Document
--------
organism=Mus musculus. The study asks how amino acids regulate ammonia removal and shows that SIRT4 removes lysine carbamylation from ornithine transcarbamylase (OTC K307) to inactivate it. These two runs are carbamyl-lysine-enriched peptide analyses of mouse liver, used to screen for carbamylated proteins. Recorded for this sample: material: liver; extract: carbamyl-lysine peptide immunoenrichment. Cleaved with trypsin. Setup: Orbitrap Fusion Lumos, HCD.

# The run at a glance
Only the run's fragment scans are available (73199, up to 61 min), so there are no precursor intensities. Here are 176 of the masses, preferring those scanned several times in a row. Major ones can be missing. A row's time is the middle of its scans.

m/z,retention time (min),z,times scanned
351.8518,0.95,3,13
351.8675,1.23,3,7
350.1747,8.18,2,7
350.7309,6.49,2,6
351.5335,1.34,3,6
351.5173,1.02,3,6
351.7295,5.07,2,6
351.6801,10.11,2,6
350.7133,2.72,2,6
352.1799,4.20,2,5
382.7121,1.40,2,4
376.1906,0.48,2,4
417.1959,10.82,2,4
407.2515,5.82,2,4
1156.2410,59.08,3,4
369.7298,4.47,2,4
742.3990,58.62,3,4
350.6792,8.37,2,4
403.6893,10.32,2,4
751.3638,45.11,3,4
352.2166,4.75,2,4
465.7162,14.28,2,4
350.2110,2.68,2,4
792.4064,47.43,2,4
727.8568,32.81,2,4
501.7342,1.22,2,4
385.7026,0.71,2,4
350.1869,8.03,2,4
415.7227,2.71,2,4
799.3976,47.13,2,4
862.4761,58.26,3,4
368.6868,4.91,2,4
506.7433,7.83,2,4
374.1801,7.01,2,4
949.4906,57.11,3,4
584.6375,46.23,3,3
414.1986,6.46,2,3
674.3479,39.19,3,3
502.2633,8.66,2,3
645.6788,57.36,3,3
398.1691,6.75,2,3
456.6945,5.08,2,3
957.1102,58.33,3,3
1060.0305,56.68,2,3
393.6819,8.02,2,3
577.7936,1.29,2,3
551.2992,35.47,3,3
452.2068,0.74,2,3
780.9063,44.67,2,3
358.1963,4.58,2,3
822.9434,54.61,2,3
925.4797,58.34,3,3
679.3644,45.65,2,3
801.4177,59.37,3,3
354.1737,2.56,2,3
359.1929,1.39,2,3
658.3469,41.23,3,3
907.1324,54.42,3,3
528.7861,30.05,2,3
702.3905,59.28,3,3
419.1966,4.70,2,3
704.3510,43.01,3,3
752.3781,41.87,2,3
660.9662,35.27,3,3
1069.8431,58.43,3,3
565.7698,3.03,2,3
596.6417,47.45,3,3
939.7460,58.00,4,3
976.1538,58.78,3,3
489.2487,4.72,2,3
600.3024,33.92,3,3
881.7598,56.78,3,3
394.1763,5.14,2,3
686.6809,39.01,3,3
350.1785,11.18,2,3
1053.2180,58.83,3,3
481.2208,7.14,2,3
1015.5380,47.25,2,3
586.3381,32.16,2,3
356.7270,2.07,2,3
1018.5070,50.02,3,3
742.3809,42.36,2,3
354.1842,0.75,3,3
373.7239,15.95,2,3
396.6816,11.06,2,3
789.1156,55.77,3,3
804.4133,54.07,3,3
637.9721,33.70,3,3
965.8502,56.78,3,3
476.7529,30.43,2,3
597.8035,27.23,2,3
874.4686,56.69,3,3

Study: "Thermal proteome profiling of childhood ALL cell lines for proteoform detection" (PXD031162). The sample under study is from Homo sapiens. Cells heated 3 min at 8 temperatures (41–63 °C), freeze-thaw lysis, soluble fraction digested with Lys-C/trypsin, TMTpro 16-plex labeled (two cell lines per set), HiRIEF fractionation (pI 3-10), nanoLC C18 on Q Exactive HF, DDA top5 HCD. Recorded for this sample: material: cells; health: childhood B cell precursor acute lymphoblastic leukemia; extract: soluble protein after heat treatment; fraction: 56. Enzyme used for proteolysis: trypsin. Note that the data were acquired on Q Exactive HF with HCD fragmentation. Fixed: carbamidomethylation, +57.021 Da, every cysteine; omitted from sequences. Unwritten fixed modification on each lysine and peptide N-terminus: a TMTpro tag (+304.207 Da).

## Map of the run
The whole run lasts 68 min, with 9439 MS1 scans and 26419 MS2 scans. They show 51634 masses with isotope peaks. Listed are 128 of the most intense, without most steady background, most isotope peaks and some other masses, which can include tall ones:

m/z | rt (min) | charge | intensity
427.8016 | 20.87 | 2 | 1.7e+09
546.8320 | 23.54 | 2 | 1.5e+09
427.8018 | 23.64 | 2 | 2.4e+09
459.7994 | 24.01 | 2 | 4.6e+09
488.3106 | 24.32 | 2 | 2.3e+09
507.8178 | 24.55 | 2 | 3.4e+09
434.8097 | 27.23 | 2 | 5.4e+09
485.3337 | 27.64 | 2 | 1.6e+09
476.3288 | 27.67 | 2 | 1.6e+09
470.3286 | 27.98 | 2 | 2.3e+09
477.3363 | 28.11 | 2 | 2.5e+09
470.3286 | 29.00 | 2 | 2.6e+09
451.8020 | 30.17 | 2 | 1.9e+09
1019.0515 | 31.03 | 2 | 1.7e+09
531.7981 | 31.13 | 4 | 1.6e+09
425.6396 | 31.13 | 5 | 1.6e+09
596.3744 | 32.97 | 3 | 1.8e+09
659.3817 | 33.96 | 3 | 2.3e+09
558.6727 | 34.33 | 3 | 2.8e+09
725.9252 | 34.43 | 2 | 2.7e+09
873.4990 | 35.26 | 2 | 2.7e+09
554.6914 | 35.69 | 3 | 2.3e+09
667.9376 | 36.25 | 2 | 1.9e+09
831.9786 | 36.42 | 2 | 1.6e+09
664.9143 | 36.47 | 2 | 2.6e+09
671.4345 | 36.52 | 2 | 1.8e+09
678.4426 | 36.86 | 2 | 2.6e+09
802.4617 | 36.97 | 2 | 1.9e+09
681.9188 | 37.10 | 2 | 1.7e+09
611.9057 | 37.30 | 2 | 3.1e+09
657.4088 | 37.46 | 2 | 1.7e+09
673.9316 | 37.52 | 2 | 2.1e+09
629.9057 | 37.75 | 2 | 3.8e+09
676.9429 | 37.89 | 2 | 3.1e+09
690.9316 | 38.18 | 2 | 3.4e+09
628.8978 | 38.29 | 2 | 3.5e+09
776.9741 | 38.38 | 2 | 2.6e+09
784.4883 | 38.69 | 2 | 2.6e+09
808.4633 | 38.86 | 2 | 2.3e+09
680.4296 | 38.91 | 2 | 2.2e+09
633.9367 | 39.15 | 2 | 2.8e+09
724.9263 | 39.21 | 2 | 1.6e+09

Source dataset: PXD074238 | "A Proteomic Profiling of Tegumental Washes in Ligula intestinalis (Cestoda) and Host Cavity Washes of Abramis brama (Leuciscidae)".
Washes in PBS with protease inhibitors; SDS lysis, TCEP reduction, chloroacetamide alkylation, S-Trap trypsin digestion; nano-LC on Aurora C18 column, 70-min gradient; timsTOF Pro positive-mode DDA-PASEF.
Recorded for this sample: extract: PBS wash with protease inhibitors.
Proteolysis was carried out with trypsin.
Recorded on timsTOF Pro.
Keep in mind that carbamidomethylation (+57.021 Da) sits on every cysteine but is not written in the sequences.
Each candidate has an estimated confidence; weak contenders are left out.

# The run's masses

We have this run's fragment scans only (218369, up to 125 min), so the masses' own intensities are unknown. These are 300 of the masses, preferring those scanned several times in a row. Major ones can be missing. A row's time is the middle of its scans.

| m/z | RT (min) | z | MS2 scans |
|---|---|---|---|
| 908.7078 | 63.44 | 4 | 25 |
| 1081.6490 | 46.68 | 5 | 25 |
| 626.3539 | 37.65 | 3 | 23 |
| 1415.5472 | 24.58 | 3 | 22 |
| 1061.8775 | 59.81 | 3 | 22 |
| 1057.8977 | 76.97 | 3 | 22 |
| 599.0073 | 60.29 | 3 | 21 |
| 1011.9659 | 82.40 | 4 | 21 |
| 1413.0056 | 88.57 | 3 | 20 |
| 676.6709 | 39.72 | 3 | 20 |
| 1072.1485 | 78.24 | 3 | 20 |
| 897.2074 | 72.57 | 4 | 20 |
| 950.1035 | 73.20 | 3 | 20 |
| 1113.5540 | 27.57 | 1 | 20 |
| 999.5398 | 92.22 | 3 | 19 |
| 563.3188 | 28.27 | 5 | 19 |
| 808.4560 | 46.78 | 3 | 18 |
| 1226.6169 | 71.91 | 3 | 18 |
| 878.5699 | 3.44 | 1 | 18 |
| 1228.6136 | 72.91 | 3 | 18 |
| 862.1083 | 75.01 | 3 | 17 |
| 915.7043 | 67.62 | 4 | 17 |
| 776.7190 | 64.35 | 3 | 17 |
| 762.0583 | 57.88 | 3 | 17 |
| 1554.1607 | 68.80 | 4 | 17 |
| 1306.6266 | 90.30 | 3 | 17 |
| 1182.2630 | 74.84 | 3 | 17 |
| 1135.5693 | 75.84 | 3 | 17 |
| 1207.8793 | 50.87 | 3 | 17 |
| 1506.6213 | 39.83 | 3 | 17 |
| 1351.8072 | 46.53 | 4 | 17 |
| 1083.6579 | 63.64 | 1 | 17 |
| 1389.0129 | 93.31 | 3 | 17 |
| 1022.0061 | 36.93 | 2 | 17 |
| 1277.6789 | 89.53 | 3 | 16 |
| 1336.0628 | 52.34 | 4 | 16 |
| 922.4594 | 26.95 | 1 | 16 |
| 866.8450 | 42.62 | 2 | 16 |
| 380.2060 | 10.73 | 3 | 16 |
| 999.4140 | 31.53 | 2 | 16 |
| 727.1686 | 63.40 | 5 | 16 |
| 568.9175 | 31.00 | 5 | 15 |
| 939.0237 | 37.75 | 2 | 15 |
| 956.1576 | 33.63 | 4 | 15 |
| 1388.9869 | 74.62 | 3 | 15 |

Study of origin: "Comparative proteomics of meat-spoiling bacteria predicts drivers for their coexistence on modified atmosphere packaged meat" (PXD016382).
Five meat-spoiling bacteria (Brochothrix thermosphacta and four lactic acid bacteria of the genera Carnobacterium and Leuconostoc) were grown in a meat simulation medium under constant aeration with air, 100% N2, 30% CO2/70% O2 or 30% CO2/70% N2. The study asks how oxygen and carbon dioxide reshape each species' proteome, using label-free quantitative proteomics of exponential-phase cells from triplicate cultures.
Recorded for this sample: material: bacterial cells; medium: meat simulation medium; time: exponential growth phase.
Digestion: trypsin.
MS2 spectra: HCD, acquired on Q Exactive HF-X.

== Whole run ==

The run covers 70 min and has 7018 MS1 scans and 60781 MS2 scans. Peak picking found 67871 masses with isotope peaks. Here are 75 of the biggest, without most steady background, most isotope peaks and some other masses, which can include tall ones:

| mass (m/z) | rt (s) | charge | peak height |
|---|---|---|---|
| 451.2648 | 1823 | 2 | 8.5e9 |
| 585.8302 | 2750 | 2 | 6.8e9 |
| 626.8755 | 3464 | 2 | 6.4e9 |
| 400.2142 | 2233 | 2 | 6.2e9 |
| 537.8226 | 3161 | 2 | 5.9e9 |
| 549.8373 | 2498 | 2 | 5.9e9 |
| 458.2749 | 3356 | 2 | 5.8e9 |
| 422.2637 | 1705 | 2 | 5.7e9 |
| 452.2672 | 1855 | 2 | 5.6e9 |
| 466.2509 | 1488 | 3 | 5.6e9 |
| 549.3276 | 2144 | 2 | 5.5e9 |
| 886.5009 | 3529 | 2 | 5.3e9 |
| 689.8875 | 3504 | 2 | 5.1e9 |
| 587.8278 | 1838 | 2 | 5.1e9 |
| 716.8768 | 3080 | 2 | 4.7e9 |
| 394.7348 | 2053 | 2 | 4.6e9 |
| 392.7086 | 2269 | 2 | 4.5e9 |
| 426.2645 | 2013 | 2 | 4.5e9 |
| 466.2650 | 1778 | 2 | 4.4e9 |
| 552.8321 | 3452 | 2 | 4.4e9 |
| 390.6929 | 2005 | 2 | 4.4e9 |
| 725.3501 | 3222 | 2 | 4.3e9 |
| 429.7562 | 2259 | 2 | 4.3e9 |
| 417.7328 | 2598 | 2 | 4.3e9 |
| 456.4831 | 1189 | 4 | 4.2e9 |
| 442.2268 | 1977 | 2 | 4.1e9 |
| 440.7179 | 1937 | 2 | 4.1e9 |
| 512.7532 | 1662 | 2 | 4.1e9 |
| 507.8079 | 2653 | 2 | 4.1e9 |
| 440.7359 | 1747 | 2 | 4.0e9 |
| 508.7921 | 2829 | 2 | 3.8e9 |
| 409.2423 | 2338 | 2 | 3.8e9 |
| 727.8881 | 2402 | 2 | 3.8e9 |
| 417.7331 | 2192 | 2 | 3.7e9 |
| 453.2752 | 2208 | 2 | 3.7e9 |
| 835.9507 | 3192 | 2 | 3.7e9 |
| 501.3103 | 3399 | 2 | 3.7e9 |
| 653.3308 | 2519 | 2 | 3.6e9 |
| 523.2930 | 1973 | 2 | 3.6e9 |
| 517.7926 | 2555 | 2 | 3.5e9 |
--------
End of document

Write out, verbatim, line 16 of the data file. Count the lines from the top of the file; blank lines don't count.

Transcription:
376.1906,0.48,2,4